As motor skills develop, so do non-motoric skills
Theory places emphasis on child’s own motivation (a cognitive state) in advancing important aspects of motor development
Developmental Norms
Comparing Individual to Group Norms:
Represent the average performance of a large sample of children of a given age.
Permit comparisons between a particular child’s performance on a particular behavior and the average performance of the children in the norm sample.
Must be interpreted with caution.
Brazelton Neonatal Behavior Assessment Scale (NBAS)
Nutrition in Infancy
Fueling Motor Development
Without proper nutrition, infants cannot reach physical potential and may suffer cognitive and social consequences
Infants differ in growth rates, body composition, metabolism, and activity levels

So what is a healthy caloric allotment for infants?
About 50 calories per day for each pound of weight
Most infants regulate their caloric intake quite effectively on their own
If are allowed consume as much they seem to want, and not pressured to eat more, they will be healthy
Children living in many developing countries
Slower growth rate
Chronically malnourished during infancy = later lower IQ score
Are problems of malnourishment restricted to developing countries?
Undernutrition: Dietary Deficiencies
Undernutrition also has long-term costs, including mild to moderate cognitive delays
Up to 25% of 1- to 5-year-old US children have diets that fall below minimum caloric intake recommended by nutritional experts

Nonorganic Failure to Thrive
Sufficient nutrition
“A fat baby is a healthy baby”?
From Research to Practice
Fast-Food Babies
Develop taste for certain foods at an early age and then tend to stick with those foods as they get older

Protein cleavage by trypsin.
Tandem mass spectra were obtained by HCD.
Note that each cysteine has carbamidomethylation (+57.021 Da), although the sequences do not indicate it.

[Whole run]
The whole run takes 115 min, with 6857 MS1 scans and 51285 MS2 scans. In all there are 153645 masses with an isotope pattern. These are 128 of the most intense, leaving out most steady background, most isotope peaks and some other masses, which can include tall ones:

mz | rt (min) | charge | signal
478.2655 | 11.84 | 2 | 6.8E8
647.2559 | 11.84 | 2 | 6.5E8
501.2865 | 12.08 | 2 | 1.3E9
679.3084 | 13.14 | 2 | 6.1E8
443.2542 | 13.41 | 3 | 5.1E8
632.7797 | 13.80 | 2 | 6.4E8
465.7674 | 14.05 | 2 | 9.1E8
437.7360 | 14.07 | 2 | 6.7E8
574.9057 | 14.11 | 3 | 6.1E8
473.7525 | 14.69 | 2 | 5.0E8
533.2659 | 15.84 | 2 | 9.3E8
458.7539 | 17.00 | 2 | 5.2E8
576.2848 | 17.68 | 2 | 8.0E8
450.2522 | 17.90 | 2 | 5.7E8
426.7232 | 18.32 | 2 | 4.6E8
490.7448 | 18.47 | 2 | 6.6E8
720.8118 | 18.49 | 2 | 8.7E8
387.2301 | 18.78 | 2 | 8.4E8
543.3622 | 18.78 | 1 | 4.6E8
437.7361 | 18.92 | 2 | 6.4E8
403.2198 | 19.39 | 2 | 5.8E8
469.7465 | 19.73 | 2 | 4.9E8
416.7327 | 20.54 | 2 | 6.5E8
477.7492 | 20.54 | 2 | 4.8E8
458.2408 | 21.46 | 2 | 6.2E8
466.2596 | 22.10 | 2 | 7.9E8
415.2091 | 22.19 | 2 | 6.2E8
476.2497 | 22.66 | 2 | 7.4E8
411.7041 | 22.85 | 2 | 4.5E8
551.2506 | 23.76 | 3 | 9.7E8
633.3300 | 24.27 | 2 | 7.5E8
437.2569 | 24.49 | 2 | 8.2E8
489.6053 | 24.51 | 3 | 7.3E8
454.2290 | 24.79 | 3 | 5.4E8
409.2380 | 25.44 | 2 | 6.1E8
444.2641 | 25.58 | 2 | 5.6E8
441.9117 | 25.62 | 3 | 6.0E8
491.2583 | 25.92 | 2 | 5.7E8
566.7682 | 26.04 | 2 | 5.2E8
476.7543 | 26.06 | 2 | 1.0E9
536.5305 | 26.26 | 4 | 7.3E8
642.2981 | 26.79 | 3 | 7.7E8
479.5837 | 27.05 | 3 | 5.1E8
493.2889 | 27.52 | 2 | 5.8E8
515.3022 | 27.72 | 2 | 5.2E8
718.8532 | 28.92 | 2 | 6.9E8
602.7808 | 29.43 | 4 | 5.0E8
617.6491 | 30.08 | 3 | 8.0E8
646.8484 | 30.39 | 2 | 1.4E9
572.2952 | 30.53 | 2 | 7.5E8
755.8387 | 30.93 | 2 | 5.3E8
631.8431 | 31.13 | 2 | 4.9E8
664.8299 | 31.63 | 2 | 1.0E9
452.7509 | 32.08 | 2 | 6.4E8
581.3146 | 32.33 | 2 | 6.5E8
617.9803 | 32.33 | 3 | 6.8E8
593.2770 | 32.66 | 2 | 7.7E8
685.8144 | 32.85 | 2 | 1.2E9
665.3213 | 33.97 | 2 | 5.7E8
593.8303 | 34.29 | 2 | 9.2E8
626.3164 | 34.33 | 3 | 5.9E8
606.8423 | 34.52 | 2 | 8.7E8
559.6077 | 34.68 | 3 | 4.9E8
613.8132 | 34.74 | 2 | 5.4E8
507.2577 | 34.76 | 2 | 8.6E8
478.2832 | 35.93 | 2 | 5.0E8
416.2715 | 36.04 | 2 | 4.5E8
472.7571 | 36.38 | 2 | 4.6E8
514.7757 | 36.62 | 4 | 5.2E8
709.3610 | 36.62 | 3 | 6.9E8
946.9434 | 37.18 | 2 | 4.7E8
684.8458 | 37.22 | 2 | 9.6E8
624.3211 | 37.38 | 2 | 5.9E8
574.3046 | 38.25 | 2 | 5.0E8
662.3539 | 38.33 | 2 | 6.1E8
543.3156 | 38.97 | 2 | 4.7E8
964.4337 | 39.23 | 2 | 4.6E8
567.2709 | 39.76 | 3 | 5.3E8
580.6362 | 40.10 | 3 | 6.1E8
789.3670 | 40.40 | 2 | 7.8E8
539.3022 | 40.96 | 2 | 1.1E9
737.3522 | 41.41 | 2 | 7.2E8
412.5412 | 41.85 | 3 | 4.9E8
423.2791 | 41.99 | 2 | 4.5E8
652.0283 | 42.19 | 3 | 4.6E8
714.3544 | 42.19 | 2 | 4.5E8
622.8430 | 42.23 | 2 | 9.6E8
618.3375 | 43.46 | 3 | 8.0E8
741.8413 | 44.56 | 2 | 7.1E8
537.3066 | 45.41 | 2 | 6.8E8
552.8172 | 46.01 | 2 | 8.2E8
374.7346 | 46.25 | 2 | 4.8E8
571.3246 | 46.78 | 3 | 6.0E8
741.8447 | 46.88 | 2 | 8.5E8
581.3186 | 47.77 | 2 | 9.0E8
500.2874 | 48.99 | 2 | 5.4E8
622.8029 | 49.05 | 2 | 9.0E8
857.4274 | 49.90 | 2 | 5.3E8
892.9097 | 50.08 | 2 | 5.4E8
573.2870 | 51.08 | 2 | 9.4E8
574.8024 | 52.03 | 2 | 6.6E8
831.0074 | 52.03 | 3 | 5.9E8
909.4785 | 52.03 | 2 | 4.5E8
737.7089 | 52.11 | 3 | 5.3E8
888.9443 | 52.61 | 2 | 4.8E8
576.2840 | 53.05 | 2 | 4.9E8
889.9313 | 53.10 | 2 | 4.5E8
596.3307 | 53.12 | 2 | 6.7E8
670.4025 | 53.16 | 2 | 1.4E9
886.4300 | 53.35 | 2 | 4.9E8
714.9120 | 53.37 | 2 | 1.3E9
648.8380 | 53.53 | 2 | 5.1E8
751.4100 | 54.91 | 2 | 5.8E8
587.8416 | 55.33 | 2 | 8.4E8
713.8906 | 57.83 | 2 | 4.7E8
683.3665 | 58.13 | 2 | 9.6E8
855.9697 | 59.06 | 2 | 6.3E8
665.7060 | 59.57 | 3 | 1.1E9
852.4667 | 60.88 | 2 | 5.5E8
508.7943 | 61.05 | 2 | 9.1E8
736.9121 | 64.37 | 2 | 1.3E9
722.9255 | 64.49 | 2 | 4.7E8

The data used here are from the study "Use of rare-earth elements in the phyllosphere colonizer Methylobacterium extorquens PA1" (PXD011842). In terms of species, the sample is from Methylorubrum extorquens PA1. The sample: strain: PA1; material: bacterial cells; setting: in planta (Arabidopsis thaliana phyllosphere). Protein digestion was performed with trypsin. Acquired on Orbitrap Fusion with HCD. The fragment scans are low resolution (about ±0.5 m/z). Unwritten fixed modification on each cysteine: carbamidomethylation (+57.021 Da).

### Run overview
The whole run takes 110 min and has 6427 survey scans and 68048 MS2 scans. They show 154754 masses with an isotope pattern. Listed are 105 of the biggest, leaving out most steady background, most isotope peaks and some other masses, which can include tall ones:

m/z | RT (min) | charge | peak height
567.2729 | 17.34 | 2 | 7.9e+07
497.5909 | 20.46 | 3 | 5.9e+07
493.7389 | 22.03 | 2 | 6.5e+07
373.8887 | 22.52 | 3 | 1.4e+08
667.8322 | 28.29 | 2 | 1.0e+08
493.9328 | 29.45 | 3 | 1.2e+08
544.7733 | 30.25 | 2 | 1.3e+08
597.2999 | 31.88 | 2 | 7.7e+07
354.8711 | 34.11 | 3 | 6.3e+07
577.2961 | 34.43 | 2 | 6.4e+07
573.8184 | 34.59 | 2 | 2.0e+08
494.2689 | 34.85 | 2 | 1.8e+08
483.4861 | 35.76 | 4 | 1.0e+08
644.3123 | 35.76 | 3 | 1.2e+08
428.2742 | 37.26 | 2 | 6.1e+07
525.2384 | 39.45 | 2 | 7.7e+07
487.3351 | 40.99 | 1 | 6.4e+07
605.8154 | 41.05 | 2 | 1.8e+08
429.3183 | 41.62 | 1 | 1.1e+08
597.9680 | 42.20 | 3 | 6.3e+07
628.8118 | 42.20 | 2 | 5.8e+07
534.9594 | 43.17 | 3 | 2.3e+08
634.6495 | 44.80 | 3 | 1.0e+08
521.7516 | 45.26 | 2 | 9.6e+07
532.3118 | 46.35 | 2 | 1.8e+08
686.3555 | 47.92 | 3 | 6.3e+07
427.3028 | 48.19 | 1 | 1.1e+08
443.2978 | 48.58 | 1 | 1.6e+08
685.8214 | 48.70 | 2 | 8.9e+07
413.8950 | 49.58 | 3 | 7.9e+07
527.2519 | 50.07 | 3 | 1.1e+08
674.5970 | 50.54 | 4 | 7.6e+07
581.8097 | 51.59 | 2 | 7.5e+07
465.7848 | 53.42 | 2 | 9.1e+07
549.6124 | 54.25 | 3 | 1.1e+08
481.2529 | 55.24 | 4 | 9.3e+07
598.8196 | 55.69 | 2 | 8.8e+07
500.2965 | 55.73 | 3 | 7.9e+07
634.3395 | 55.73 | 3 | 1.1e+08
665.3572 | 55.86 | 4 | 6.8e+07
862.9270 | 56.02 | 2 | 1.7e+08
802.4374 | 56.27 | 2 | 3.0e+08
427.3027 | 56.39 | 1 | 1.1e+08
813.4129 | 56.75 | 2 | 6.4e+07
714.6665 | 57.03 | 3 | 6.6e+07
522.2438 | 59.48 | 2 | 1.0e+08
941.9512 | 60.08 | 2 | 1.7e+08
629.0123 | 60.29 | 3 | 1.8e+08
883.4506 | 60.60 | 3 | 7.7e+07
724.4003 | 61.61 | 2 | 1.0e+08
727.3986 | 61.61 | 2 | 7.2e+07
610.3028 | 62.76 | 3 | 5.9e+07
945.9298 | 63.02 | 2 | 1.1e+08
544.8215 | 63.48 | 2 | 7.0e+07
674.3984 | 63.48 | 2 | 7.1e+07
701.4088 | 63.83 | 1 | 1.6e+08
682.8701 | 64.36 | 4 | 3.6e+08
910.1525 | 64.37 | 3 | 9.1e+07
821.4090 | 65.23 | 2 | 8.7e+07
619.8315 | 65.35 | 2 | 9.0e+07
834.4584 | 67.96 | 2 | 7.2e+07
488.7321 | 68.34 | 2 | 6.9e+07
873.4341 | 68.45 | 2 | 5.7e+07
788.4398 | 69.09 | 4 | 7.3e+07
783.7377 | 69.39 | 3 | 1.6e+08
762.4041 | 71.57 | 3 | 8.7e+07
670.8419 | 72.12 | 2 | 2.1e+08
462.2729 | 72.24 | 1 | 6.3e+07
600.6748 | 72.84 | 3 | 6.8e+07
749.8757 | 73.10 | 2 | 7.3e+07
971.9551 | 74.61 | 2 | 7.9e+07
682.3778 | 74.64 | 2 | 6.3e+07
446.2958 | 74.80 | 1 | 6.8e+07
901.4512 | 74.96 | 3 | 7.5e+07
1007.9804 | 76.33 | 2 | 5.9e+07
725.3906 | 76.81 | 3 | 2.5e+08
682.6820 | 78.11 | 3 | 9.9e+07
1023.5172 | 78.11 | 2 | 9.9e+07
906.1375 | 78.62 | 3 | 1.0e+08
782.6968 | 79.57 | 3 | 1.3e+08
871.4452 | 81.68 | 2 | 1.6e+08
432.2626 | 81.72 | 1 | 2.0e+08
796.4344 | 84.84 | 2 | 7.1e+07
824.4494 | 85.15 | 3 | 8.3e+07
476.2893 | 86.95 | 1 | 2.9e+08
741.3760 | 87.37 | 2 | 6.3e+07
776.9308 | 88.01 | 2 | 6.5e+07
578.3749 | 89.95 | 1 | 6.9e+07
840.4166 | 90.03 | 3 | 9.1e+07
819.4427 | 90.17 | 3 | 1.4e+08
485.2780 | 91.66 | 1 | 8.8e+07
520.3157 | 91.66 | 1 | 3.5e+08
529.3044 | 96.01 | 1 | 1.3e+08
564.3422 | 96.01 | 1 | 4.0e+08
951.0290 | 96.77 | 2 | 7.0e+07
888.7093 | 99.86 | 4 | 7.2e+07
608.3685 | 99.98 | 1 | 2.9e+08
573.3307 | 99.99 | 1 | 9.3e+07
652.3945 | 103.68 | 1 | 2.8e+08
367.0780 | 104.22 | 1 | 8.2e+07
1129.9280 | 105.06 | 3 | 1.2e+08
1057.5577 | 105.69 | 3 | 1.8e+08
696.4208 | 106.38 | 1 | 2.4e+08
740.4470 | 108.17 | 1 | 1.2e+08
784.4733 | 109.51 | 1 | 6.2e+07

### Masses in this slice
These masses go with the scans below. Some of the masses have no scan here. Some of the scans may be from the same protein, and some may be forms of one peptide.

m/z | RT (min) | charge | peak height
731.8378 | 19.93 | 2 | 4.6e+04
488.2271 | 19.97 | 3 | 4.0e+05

Like food mother likes
Often consume convenience foods that are high in sugar and fat and low in nutrients

Is Breast-Feeding Best?
Social Patterns in Breast-Feeding
Introducing Solid Foods: When and What?
Solids can be started at 6 months but are not needed until 9 to 12 months (AAFP)
Introduced gradually, one at a time
Cerealstrained fruits
Learning the World

Visual Perception: Seeing the World
Newborn’s distance vision ranges from 20/200 to 20/600
By 6 months, average infant’s vision is already 20/20
Other visual abilities grow rapidly
Binocular vision
Depth perception
When Going Off the Deep End is a Good Thing!
Infant Visual Preference
Preferences that are present from birth
Genetically preprogrammed to prefer particular kinds of stimuli
Prefer to look at patterned over simpler stimuli

Auditory Perception: The World of Sound
Hear before birth and have good auditory perception after they are born
Are more sensitive to certain frequencies
Reach adult accuracy in sound localization by age 1
Can discriminate groups of different sounds
React to changes in musical key and rhythm
Can discriminate many language related sounds

Smell and Taste in a Small World
Well developed at birth
Helps in recognition of mother early in life
Have innate sweet tooth
Show facial disgust at bitter taste
Develop preferences based on what mother ate during pregnancy
Contemporary Views on Infant Pain
Developmental progression in reaction to pain
Infants born with capacity to experience pain; produces distress
Exposure to pain in infancy may lead to permanent rewiring of nervous system resulting in greater sensitivity to pain during adulthood
The Power of Touch
Touch is one of most highly developed sensory systems in a newborn
Even youngest infants respond to gentle touches
Several of the basic reflexes present at birth require touch sensitivity to operate

Does massage work?